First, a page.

I think it's fair to say that most people associate the defensive end position with rushing the quarterback. In Mike Breske's 3-4, however, the defensive end's primary responsibility is to set the edge -- i.e. get up field and contain -- and turn the runner back into a plethora of swarming linebackers.
That's why your current starting defensive end, Matthew Bock (6-foot-2, 270 pounds) looks more like a smallish defensive tackle than the long, lithe guys you typically envision at that position. It's not a hard and fast rule -- Logan Mayes, all 245 pounds of him, also is now a defensive end -- but it's important on early downs to have an end who can hold his own at the point of attack.
In that respect, Bock's probably never going to wow you. But he doesn't have to in order to do his job.
Let's get to know Matthew Bock.
Bock's WSU Career
Bock came to WSU as a walk-on and didn't see the field at all in his first two seasons. His sophomore year started with some special teams appearances, but by the end of the year, Bock had played his way into sporadic appearances in the defensive line rotation.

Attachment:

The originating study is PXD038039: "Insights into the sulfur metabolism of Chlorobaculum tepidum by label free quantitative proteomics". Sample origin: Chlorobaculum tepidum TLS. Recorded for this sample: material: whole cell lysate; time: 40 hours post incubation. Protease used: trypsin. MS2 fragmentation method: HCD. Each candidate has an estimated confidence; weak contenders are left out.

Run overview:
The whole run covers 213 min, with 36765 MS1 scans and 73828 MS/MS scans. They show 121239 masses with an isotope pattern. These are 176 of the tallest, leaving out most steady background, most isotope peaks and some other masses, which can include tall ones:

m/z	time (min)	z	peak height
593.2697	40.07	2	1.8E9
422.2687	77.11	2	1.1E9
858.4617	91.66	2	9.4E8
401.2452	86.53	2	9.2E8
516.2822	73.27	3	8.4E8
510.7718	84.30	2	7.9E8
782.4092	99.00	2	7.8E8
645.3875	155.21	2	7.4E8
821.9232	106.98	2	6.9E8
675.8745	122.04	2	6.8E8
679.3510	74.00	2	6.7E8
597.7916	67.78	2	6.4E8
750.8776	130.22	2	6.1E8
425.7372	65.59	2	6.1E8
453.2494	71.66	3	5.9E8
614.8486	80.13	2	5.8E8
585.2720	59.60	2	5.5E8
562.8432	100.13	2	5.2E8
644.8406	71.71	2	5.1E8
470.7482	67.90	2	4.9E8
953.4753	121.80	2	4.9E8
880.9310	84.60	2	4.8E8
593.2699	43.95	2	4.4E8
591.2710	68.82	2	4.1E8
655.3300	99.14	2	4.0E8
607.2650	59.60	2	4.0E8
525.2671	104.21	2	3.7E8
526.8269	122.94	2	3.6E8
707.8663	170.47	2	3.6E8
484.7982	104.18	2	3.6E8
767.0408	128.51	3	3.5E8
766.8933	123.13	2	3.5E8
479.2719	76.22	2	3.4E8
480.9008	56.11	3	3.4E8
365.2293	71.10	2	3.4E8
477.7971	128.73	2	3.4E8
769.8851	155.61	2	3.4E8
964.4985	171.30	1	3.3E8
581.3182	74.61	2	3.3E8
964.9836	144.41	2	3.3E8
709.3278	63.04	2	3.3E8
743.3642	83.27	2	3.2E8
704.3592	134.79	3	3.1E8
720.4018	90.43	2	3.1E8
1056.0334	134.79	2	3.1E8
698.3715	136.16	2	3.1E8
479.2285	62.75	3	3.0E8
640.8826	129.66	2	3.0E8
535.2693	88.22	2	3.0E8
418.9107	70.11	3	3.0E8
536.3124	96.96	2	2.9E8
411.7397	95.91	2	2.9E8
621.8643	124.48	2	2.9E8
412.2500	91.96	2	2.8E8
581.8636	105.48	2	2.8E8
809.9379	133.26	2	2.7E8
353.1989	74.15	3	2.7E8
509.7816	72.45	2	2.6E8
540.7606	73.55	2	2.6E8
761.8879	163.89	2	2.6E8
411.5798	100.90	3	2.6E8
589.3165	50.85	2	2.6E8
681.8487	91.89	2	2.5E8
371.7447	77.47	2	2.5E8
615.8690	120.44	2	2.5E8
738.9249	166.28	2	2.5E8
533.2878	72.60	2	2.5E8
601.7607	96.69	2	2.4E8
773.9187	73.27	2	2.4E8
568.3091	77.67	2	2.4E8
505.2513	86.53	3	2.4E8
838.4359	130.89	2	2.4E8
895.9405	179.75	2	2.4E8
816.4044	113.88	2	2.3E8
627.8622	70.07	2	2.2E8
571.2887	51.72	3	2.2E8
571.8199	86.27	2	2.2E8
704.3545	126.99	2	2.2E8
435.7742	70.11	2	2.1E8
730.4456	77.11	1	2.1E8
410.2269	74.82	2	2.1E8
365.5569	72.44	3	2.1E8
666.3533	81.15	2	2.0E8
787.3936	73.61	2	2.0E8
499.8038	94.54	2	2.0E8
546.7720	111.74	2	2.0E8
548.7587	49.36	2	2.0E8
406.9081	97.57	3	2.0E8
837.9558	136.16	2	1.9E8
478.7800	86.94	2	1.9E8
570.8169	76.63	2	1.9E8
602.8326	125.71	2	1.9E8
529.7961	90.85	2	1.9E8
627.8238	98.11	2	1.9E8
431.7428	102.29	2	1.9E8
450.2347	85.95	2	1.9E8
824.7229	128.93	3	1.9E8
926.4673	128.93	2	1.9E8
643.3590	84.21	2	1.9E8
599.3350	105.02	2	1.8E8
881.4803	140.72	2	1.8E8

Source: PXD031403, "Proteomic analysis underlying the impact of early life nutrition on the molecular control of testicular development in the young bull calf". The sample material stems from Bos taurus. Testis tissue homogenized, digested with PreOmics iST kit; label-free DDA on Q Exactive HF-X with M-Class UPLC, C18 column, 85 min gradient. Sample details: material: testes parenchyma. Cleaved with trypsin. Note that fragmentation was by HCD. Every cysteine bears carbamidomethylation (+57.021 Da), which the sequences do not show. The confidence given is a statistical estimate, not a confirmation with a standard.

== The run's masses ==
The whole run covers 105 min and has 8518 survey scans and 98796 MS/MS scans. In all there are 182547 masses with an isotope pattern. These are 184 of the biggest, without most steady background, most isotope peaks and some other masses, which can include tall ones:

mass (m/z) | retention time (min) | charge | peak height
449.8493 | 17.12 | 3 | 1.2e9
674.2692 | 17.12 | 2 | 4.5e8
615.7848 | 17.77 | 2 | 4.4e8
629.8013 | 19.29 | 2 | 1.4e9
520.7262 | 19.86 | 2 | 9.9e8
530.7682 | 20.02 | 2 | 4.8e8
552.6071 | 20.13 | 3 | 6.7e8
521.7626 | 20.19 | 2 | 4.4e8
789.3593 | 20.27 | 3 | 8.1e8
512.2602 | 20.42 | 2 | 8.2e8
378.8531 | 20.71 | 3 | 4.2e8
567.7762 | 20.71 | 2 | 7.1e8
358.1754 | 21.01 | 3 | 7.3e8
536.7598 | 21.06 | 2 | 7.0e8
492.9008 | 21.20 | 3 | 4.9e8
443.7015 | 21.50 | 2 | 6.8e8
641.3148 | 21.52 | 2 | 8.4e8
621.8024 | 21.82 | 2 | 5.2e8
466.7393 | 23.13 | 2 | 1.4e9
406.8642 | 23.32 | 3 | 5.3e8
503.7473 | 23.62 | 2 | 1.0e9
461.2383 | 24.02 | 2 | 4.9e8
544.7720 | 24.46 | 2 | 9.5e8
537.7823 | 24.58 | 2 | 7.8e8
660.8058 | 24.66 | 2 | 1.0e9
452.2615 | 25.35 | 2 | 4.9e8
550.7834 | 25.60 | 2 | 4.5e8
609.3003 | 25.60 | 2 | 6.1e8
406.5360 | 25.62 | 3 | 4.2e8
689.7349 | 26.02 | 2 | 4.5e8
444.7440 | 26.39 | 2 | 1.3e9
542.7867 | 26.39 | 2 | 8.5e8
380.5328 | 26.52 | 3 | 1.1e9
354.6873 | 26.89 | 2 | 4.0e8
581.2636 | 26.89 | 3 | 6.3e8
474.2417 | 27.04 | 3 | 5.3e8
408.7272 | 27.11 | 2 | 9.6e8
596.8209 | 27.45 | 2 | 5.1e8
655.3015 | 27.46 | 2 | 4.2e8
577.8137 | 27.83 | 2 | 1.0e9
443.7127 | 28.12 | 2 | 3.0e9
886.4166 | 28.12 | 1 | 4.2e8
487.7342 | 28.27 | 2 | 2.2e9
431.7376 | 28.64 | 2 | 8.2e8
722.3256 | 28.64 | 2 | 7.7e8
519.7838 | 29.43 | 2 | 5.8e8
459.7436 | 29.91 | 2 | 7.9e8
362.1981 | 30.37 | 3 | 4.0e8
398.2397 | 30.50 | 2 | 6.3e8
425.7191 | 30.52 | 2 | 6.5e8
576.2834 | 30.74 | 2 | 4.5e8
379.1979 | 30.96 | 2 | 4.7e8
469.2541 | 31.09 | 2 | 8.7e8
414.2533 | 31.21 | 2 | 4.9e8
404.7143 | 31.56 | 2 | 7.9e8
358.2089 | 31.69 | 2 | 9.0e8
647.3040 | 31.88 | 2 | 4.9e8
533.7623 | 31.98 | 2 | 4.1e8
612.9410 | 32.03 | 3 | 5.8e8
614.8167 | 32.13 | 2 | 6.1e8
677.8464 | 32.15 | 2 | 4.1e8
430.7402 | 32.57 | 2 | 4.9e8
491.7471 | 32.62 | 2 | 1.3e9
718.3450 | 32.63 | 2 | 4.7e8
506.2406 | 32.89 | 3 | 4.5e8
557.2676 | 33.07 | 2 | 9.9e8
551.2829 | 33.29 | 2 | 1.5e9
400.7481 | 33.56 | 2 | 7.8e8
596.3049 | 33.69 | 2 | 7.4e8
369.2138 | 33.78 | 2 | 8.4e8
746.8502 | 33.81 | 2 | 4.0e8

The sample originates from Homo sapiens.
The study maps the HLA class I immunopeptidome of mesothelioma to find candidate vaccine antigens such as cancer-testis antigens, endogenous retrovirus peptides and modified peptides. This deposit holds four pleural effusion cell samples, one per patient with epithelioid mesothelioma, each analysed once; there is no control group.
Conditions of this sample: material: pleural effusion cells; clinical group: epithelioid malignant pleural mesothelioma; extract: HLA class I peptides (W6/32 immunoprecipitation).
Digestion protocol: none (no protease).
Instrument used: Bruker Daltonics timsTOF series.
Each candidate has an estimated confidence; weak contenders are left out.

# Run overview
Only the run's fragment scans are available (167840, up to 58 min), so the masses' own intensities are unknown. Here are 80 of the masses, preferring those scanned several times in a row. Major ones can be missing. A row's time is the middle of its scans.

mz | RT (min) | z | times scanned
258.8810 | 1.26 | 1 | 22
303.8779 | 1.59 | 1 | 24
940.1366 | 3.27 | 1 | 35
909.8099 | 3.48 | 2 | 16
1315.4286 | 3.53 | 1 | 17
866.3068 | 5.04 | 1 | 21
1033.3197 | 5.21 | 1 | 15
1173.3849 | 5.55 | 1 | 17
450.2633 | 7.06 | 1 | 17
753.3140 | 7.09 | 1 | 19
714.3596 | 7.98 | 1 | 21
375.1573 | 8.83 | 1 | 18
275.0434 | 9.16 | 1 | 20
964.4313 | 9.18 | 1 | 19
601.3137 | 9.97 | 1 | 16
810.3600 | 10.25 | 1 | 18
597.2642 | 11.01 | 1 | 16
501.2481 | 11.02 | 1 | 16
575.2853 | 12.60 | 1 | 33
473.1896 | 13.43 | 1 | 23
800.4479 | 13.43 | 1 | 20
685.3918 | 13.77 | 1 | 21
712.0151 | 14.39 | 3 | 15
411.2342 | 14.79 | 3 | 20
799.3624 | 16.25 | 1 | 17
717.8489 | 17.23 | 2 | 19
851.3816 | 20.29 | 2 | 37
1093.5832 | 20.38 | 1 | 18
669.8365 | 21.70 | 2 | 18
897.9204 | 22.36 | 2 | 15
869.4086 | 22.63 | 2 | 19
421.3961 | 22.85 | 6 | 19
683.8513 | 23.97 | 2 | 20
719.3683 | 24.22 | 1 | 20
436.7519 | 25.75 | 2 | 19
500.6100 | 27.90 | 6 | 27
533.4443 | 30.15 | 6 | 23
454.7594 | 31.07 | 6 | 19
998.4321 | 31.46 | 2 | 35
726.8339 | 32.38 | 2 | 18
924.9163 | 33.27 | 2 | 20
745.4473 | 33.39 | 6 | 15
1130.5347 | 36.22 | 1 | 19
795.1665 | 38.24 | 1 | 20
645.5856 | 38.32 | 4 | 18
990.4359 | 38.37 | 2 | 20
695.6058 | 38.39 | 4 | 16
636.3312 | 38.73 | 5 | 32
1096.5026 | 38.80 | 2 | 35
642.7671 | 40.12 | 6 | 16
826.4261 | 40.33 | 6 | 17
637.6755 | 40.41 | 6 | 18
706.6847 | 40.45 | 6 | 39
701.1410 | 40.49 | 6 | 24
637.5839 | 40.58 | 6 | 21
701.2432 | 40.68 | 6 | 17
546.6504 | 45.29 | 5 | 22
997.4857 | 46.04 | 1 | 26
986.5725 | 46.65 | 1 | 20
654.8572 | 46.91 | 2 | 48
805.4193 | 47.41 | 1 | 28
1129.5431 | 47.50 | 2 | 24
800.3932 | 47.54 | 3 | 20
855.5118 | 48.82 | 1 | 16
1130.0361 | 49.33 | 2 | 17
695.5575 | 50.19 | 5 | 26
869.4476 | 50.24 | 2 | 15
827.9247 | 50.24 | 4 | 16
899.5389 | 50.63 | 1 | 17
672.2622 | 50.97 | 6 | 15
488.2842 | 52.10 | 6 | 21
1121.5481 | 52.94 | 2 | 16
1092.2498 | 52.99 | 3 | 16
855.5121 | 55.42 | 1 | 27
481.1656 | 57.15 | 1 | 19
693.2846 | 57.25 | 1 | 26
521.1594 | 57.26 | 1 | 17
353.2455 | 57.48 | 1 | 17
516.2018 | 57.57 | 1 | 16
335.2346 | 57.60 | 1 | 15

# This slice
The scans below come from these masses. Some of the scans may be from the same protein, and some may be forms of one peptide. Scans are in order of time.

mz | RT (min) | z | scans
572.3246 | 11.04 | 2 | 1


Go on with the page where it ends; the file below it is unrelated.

Lacking the speed to be a traditional 4-3 defensive end, the switch to a 3-4 probably was one of the best things to happen to Bock, who continued to add weight. Somewhere along the line, Bock earned a scholarship (we think - it's unclear) and caught the eye of the current coaching staff.
In the most extensive action of his career, Bock racked up career highs in every category, making five starts. His best stretch against Oregon State, Cal and Stanford. He made five tackles -- three of them solo, not always easy for a defensive lineman -- including a tackle for loss against the Beavers, and also had four tackles and half a sack against the Cardinal. He played a key part in what were probably two of the three best defensive performances of the year for WSU.
It was a solid year.
What to expect in 2013
Bock will rarely be described as anything more than solid, and while we all hope the defensive line features guys better than "solid" in the future, there's something to be said for Bock's dependability. I would expect him to play about the same amount he played in 2012, sharing time with Mayes and coming off the field on passing downs.
Junior college transfer Lyman Faoliu could push Bock for time, as he's a guy who is supposed to be big enough to set the edge yet still agile enough to rush the passer. Faoliu appears raw, however, so don't expect him to supplant Bock until midseason, if at all. And if Faoliu does, that's probably a good thing, because it would mean WSU is doing better than "solid."
It does not appear Bock has a Twitter account.